REID: It certainly cost - you know, we've invested about a billion dollars in sustainable and the generation already in the last few years. And we're going to - ready to invest another billion dollars. So I would say, much - if you think of regenerative agriculture, for example, which is using cover crops and less inputs, et cetera, the technology of that and the science behind it is very, very well-known. The key is there's only 1% of the world using those techniques. So how do we prime the pump and work with our farmers to ensure that they're using those techniques? Because if you use those techniques, not only do you get the yield increase, but you also reduce water usage, use of insecticide and other things. So it is a gargantuan effort. But, you know, we're at a critical time with the planet. We've got to change the trajectory. And that's why we're so committed, too.
INSKEEP: Am I correct that Mars is a privately held company?
REID: Yes. We're a privately held company. We've been in operation for over 100 years. We're over $40 billion. So - you know, good-sized private company.
INSKEEP: Does that make it easier for you to do these things, because I could imagine, with a publicly held company, a CEO feeling pressure from shareholders to keep up the shareholder value?
REID: Yes. I think public and private companies can both do it because I still have to deliver growth and financial return. That's my job. I mean, I think, if you look at some of my peer groups who we work with - whether it's Coca-Cola, Pepsi, Unilever - they're all making very similar investments.
INSKEEP: While I have you, I want to ask about a different issue that relates to your supply chain. As you probably know, Ivory Coast farmers recently have made some news by saying that the cocoa market has been pushing them into poverty, the prices going down and down. Some people in Mali accuse Mars and other companies of profiting from child labor. Do you have broader concerns about where your supplies are coming from?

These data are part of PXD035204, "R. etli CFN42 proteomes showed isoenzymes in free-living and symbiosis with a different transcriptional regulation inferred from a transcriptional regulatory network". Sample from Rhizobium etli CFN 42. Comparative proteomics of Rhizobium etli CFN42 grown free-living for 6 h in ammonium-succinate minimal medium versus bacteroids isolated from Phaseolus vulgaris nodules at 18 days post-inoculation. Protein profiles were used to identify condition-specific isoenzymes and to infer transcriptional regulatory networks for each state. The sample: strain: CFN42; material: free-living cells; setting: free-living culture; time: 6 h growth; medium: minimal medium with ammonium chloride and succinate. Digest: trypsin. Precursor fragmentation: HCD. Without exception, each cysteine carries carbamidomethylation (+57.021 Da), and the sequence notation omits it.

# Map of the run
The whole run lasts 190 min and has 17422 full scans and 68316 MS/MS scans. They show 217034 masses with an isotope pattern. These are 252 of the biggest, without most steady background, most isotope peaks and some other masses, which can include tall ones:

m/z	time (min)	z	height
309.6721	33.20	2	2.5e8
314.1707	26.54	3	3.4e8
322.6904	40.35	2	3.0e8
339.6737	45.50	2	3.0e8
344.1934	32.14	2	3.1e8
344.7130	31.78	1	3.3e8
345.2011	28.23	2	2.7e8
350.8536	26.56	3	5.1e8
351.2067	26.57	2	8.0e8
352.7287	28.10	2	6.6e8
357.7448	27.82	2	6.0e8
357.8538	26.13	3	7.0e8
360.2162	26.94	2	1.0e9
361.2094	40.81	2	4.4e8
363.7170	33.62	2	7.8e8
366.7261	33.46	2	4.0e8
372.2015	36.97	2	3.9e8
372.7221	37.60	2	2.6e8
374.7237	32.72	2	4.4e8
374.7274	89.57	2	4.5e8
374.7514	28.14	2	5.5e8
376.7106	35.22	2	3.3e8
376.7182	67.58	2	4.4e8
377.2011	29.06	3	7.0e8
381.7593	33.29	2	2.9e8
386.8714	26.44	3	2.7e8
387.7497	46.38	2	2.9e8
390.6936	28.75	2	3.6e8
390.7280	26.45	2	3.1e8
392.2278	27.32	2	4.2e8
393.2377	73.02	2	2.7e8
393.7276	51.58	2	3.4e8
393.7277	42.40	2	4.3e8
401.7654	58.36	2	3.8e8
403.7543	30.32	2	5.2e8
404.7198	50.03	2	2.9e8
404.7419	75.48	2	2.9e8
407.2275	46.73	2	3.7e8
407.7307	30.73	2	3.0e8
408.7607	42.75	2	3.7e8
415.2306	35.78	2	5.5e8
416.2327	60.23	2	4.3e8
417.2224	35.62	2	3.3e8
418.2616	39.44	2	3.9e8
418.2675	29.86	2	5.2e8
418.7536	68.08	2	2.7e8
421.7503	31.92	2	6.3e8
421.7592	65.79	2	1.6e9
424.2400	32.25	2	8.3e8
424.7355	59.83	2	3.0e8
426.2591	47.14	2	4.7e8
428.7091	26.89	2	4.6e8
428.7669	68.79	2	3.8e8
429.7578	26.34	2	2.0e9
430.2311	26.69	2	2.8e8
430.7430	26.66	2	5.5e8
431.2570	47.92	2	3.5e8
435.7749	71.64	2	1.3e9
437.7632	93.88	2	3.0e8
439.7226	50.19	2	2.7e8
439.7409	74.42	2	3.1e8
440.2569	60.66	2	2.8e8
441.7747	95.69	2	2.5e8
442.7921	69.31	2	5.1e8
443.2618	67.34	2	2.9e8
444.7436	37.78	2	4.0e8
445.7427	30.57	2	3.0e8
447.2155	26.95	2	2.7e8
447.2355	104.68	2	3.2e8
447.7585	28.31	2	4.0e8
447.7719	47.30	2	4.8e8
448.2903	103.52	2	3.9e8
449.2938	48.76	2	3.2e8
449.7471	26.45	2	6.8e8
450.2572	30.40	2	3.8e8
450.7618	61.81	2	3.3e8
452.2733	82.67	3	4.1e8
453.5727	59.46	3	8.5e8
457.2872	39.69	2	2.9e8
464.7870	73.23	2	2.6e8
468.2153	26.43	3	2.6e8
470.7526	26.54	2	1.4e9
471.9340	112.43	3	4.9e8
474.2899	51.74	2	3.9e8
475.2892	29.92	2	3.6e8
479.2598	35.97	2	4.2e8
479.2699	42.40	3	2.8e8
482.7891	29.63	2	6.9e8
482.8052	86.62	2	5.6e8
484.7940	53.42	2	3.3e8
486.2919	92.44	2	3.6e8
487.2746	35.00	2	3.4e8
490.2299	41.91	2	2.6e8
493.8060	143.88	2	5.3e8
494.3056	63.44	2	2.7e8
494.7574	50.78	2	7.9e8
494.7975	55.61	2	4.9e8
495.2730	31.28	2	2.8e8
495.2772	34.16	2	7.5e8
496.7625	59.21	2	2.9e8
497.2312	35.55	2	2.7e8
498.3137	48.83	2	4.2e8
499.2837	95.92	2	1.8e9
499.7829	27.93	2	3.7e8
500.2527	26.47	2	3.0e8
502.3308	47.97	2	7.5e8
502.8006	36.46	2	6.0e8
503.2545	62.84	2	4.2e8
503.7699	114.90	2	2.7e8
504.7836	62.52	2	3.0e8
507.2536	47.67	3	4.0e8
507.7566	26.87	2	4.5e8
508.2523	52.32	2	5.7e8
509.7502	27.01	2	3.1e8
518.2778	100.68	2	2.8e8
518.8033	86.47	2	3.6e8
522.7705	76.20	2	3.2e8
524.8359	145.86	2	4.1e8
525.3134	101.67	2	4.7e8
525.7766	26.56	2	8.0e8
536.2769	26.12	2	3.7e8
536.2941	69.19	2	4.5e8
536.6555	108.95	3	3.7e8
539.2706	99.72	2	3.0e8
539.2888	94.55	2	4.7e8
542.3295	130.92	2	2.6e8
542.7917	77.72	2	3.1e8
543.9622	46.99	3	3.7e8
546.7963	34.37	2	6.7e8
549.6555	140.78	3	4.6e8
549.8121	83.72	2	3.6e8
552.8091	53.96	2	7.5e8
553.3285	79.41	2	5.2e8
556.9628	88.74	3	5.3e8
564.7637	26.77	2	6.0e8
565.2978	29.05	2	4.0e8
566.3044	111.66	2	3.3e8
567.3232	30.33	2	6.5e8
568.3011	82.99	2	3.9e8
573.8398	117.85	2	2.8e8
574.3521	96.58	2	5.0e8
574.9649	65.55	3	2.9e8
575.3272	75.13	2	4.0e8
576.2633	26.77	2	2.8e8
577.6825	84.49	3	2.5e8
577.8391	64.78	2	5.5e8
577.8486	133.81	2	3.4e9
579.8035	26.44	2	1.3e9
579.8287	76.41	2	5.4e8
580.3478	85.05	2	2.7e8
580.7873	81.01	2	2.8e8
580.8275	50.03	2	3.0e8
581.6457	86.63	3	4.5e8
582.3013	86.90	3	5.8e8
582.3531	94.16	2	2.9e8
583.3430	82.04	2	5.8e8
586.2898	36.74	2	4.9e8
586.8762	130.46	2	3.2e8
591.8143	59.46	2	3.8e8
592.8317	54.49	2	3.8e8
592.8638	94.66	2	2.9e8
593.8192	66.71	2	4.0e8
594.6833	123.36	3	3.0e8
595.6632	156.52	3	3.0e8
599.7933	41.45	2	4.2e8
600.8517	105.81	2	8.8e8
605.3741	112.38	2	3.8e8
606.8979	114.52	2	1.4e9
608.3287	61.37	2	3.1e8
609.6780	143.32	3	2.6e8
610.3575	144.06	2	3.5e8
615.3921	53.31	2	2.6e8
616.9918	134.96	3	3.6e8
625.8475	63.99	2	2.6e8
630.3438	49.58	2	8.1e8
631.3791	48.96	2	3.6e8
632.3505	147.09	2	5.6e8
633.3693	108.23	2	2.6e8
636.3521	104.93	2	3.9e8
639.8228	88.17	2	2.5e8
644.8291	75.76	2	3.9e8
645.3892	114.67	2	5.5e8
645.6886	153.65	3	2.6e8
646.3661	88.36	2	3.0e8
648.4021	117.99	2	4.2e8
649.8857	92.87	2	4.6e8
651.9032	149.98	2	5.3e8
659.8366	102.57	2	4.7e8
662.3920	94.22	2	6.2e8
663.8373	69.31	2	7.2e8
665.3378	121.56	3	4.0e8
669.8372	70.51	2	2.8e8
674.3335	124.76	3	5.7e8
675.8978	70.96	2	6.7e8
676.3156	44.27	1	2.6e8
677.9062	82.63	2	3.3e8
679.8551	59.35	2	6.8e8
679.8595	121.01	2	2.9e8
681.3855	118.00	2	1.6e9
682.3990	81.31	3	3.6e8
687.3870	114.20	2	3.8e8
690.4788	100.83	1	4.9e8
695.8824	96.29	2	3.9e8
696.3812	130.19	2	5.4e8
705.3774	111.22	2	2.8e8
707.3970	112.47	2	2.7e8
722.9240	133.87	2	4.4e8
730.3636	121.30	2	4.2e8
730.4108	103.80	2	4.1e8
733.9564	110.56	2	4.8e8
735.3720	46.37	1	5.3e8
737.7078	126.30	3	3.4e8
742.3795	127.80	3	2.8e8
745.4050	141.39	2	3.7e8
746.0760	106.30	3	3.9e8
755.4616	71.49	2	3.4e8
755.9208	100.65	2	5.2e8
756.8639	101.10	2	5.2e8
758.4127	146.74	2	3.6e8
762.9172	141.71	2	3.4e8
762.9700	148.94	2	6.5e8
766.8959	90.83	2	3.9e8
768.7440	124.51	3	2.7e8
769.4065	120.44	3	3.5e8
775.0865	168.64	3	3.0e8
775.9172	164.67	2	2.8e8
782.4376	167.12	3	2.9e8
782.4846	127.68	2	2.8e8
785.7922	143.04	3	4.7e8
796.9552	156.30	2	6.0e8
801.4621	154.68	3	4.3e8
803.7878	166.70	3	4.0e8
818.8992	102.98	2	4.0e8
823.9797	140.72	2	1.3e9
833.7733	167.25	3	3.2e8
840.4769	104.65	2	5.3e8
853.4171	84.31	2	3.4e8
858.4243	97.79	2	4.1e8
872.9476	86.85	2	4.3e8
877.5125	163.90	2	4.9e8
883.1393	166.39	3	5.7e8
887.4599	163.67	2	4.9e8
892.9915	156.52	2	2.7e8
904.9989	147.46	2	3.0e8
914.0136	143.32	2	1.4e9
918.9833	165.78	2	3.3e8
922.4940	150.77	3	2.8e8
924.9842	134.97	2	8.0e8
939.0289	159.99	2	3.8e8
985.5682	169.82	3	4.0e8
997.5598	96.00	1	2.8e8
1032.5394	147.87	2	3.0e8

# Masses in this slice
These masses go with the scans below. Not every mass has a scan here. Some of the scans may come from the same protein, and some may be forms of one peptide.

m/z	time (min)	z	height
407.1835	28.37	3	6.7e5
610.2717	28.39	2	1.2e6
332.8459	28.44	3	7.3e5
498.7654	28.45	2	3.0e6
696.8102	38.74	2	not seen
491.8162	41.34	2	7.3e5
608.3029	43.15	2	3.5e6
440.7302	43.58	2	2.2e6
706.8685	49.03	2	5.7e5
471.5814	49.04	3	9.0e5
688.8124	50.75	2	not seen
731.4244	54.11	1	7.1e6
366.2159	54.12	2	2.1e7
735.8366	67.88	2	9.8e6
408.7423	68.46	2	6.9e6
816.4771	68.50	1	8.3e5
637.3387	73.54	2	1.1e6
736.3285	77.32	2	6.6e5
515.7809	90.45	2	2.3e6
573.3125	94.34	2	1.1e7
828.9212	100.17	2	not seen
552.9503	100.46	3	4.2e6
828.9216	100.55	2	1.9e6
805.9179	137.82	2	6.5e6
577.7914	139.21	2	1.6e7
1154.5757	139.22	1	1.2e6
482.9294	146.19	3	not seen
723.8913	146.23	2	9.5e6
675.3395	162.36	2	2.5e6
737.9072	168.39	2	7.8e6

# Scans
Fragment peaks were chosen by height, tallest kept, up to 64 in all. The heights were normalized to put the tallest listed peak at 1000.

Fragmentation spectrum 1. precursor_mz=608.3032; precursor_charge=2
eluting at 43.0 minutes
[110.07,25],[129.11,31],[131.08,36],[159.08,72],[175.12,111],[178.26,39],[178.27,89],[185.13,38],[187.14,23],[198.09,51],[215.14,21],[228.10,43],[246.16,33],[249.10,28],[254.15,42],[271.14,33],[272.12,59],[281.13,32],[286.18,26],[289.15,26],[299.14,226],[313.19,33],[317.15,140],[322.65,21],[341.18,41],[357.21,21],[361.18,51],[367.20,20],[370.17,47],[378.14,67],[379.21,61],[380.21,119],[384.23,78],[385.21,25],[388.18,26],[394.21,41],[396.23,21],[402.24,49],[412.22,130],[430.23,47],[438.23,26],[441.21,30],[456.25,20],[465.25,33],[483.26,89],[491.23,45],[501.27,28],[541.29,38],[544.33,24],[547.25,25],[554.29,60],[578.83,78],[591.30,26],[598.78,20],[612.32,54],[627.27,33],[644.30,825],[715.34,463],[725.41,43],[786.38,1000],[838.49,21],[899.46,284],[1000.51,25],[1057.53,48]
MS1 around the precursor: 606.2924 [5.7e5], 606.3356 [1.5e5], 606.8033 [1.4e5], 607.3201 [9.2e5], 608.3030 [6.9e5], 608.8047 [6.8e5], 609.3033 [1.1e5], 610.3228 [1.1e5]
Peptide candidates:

REID: Yeah. So - you know, let me start with, you know, we do not want poverty. And we don't want child labor in any of our supply chains. And we've been investing in the local communities there. We've been mapping, we've been monitoring and we've been managing to ensure that none of our cocoa has those elements in it. So we are absolutely committed to that. And I can assure you that is not the type of supply chain we want. And we will fight vigorously to ensure it doesn't happen.
INSKEEP: Do you accept the accusation that you're not quite there yet in these cases that were brought up?
REID: Yeah. I mean, we don't claim perfection, Steve, right? We're making great progress. And we will continue to work with NGOs and governments to ensure that we take out.
INSKEEP: Is there, in your mind, a potential or real conflict between the desire of people to make a living and the desire of many people in the world to reduce the output of carbon?
REID: Absolutely not. If you look at what Mars has done, we've been growing for the last five years. And at the same time, we've taken down our total emissions from farm to consumer by 7.3%. Now, there's much more to do. We're targeting 2050. And I think the pressure has to be on companies like ourselves and governments to ensure that there are intermediate targets along the way and that we're making tremendous progress. And we can work with local communities. We're investing in their future. We can do this together. And we can both win.
INSKEEP: Grant Reid is CEO of Mars. Thanks so much.
REID: Thank you very much, Steve. Take care.